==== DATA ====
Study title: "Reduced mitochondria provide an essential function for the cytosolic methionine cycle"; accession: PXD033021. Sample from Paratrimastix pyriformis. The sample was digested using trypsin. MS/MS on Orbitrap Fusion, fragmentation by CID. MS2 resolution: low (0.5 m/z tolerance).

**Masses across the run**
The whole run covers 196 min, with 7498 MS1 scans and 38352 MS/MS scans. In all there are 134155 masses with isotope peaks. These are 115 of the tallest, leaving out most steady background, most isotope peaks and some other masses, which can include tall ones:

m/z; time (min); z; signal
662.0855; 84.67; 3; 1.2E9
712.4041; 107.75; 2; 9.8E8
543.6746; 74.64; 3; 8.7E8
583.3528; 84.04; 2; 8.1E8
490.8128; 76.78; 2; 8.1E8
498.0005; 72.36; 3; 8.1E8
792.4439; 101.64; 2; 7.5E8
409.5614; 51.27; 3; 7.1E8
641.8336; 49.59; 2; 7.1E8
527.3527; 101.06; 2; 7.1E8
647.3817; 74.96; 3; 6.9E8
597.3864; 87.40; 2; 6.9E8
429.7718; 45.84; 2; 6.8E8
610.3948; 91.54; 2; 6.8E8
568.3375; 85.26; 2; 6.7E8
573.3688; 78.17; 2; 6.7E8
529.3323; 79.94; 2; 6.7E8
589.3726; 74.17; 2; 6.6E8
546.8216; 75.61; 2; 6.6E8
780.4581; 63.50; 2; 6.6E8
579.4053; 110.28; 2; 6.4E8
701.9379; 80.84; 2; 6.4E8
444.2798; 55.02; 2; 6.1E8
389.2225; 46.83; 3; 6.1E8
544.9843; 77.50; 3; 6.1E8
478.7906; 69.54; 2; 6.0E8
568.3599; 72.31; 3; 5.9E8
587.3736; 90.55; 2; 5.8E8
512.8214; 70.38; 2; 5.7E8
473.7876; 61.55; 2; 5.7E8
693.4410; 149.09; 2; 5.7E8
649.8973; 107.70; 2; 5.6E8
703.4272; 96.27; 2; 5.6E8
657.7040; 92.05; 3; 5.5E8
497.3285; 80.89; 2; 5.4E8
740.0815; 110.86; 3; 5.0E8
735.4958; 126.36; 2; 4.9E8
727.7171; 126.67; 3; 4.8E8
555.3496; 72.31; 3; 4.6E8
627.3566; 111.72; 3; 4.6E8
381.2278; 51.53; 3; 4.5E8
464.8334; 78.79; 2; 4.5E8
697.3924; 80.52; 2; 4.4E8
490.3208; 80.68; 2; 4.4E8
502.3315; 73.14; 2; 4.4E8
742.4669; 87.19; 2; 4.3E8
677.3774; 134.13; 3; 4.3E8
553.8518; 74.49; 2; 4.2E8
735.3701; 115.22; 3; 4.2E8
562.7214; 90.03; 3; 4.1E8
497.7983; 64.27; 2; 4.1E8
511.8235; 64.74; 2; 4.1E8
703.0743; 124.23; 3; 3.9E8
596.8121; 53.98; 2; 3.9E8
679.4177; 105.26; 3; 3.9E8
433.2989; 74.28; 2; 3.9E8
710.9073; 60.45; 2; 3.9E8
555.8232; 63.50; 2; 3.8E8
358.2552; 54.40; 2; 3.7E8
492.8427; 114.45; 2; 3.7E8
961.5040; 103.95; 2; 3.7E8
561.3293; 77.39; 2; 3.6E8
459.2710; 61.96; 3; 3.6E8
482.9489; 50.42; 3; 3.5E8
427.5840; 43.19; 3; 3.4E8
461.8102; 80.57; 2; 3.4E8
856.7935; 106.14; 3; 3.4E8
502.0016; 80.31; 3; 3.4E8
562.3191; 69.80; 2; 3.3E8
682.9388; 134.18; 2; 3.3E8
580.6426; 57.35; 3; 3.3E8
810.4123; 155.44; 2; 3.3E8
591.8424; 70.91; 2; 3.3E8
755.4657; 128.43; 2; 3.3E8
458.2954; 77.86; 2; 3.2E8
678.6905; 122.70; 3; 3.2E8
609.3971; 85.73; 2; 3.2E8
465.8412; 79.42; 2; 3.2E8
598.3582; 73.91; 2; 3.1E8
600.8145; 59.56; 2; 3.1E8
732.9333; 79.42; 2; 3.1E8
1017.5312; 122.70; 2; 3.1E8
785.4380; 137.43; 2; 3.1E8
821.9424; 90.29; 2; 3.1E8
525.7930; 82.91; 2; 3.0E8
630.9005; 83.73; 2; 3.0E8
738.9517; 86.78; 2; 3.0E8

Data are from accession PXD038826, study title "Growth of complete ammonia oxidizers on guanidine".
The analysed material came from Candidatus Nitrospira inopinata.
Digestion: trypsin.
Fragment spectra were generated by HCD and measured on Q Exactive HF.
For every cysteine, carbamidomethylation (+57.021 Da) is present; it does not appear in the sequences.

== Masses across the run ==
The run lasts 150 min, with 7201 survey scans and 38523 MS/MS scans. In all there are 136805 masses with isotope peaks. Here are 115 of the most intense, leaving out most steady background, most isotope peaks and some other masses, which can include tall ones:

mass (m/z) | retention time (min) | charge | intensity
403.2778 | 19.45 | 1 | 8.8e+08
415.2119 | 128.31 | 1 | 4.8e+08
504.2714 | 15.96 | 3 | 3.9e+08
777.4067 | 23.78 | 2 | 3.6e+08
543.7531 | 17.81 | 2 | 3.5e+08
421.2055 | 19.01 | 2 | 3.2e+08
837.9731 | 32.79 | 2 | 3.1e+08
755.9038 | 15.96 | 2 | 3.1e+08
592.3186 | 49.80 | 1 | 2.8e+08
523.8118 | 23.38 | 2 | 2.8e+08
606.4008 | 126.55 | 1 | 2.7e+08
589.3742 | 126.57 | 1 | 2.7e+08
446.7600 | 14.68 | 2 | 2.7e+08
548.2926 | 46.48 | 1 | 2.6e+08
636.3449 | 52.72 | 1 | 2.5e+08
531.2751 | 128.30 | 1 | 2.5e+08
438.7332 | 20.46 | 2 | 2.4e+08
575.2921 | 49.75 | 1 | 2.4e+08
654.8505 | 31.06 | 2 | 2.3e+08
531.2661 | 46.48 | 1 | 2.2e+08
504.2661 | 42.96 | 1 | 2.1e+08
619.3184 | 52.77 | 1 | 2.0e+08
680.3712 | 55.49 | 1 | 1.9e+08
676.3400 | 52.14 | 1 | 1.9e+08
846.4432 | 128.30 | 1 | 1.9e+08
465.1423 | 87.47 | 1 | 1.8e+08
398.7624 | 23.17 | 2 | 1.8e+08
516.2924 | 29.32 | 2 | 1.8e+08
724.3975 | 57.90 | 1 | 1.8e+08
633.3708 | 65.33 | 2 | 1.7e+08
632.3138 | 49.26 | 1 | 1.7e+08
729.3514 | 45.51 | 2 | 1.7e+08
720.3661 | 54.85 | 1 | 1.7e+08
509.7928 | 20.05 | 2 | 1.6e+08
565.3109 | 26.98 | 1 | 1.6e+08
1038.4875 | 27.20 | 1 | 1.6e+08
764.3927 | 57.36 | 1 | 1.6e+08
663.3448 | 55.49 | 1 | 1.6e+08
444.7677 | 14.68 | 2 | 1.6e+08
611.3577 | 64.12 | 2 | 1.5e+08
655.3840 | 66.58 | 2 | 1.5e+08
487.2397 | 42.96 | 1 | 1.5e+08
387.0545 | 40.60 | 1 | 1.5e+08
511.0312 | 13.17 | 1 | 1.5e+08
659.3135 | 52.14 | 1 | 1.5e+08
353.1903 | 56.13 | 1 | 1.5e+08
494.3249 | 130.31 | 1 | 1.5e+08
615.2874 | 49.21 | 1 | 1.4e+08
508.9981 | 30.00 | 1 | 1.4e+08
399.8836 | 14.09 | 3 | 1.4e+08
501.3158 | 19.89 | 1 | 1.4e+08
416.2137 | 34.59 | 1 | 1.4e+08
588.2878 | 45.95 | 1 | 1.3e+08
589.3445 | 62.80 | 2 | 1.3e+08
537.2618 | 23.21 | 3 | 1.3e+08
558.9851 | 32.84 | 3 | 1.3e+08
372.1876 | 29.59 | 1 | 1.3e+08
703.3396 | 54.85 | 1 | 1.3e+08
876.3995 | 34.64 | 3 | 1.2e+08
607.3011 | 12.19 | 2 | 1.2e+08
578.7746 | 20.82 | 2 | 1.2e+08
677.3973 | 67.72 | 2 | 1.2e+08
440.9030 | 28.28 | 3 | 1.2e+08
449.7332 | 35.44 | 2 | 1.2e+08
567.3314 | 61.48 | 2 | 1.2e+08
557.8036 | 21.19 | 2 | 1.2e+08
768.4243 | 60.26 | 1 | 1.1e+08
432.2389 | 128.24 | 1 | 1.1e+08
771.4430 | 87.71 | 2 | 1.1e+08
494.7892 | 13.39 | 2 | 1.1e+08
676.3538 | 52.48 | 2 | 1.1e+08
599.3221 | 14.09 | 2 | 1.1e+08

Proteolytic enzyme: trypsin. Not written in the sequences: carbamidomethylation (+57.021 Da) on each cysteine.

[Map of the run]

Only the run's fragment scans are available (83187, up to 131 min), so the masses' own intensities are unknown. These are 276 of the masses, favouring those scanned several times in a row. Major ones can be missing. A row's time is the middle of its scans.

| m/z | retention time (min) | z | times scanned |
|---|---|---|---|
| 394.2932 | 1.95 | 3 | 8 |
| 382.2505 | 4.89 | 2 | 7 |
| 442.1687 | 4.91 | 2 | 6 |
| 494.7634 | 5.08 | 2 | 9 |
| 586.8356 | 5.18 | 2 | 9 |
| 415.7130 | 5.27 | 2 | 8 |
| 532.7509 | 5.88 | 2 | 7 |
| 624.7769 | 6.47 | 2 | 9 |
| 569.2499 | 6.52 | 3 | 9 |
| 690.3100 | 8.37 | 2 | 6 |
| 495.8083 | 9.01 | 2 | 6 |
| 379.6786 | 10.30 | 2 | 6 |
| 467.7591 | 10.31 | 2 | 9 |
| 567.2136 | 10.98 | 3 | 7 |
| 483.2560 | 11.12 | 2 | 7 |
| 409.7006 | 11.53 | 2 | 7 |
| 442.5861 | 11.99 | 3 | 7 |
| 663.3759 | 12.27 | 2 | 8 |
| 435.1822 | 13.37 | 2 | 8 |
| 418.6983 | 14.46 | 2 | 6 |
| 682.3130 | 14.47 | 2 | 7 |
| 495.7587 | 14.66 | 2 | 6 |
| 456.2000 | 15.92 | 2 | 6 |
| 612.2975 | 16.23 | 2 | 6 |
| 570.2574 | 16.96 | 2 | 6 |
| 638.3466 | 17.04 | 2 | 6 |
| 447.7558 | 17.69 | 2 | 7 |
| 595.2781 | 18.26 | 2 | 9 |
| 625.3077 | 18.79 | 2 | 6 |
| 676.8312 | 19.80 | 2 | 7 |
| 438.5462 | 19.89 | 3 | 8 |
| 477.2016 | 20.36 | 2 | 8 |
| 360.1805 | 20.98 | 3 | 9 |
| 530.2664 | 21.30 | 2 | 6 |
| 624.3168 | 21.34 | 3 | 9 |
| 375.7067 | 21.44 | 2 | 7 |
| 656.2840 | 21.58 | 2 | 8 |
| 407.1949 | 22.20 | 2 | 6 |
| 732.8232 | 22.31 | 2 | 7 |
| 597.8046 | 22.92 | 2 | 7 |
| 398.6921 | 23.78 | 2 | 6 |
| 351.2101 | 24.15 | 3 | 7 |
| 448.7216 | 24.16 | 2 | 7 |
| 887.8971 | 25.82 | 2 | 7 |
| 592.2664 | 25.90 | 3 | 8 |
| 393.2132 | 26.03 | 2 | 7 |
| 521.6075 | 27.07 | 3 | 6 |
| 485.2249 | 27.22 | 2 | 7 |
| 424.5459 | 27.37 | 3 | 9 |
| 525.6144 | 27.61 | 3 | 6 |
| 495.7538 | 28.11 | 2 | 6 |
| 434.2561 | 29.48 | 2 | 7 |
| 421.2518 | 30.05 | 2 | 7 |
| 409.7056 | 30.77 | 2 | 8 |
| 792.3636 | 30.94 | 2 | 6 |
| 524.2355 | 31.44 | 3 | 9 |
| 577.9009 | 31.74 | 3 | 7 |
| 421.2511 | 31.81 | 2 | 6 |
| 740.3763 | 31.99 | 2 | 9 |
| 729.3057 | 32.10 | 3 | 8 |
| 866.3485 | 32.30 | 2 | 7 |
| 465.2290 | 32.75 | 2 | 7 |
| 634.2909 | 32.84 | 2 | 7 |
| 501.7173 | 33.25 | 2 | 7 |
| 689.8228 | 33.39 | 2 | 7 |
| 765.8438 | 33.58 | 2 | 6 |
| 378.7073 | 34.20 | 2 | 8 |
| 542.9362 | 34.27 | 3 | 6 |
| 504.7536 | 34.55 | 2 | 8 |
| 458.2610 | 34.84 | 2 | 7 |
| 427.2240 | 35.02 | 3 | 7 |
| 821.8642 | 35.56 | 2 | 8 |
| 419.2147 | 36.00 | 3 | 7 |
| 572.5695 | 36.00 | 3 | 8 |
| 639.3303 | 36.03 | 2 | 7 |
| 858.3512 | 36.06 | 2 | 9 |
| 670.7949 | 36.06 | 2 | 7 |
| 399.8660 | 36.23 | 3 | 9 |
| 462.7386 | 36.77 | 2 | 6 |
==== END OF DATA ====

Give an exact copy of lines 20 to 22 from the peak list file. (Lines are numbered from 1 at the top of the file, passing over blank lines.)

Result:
573.3688; 78.17; 2; 6.7E8
529.3323; 79.94; 2; 6.7E8
589.3726; 74.17; 2; 6.6E8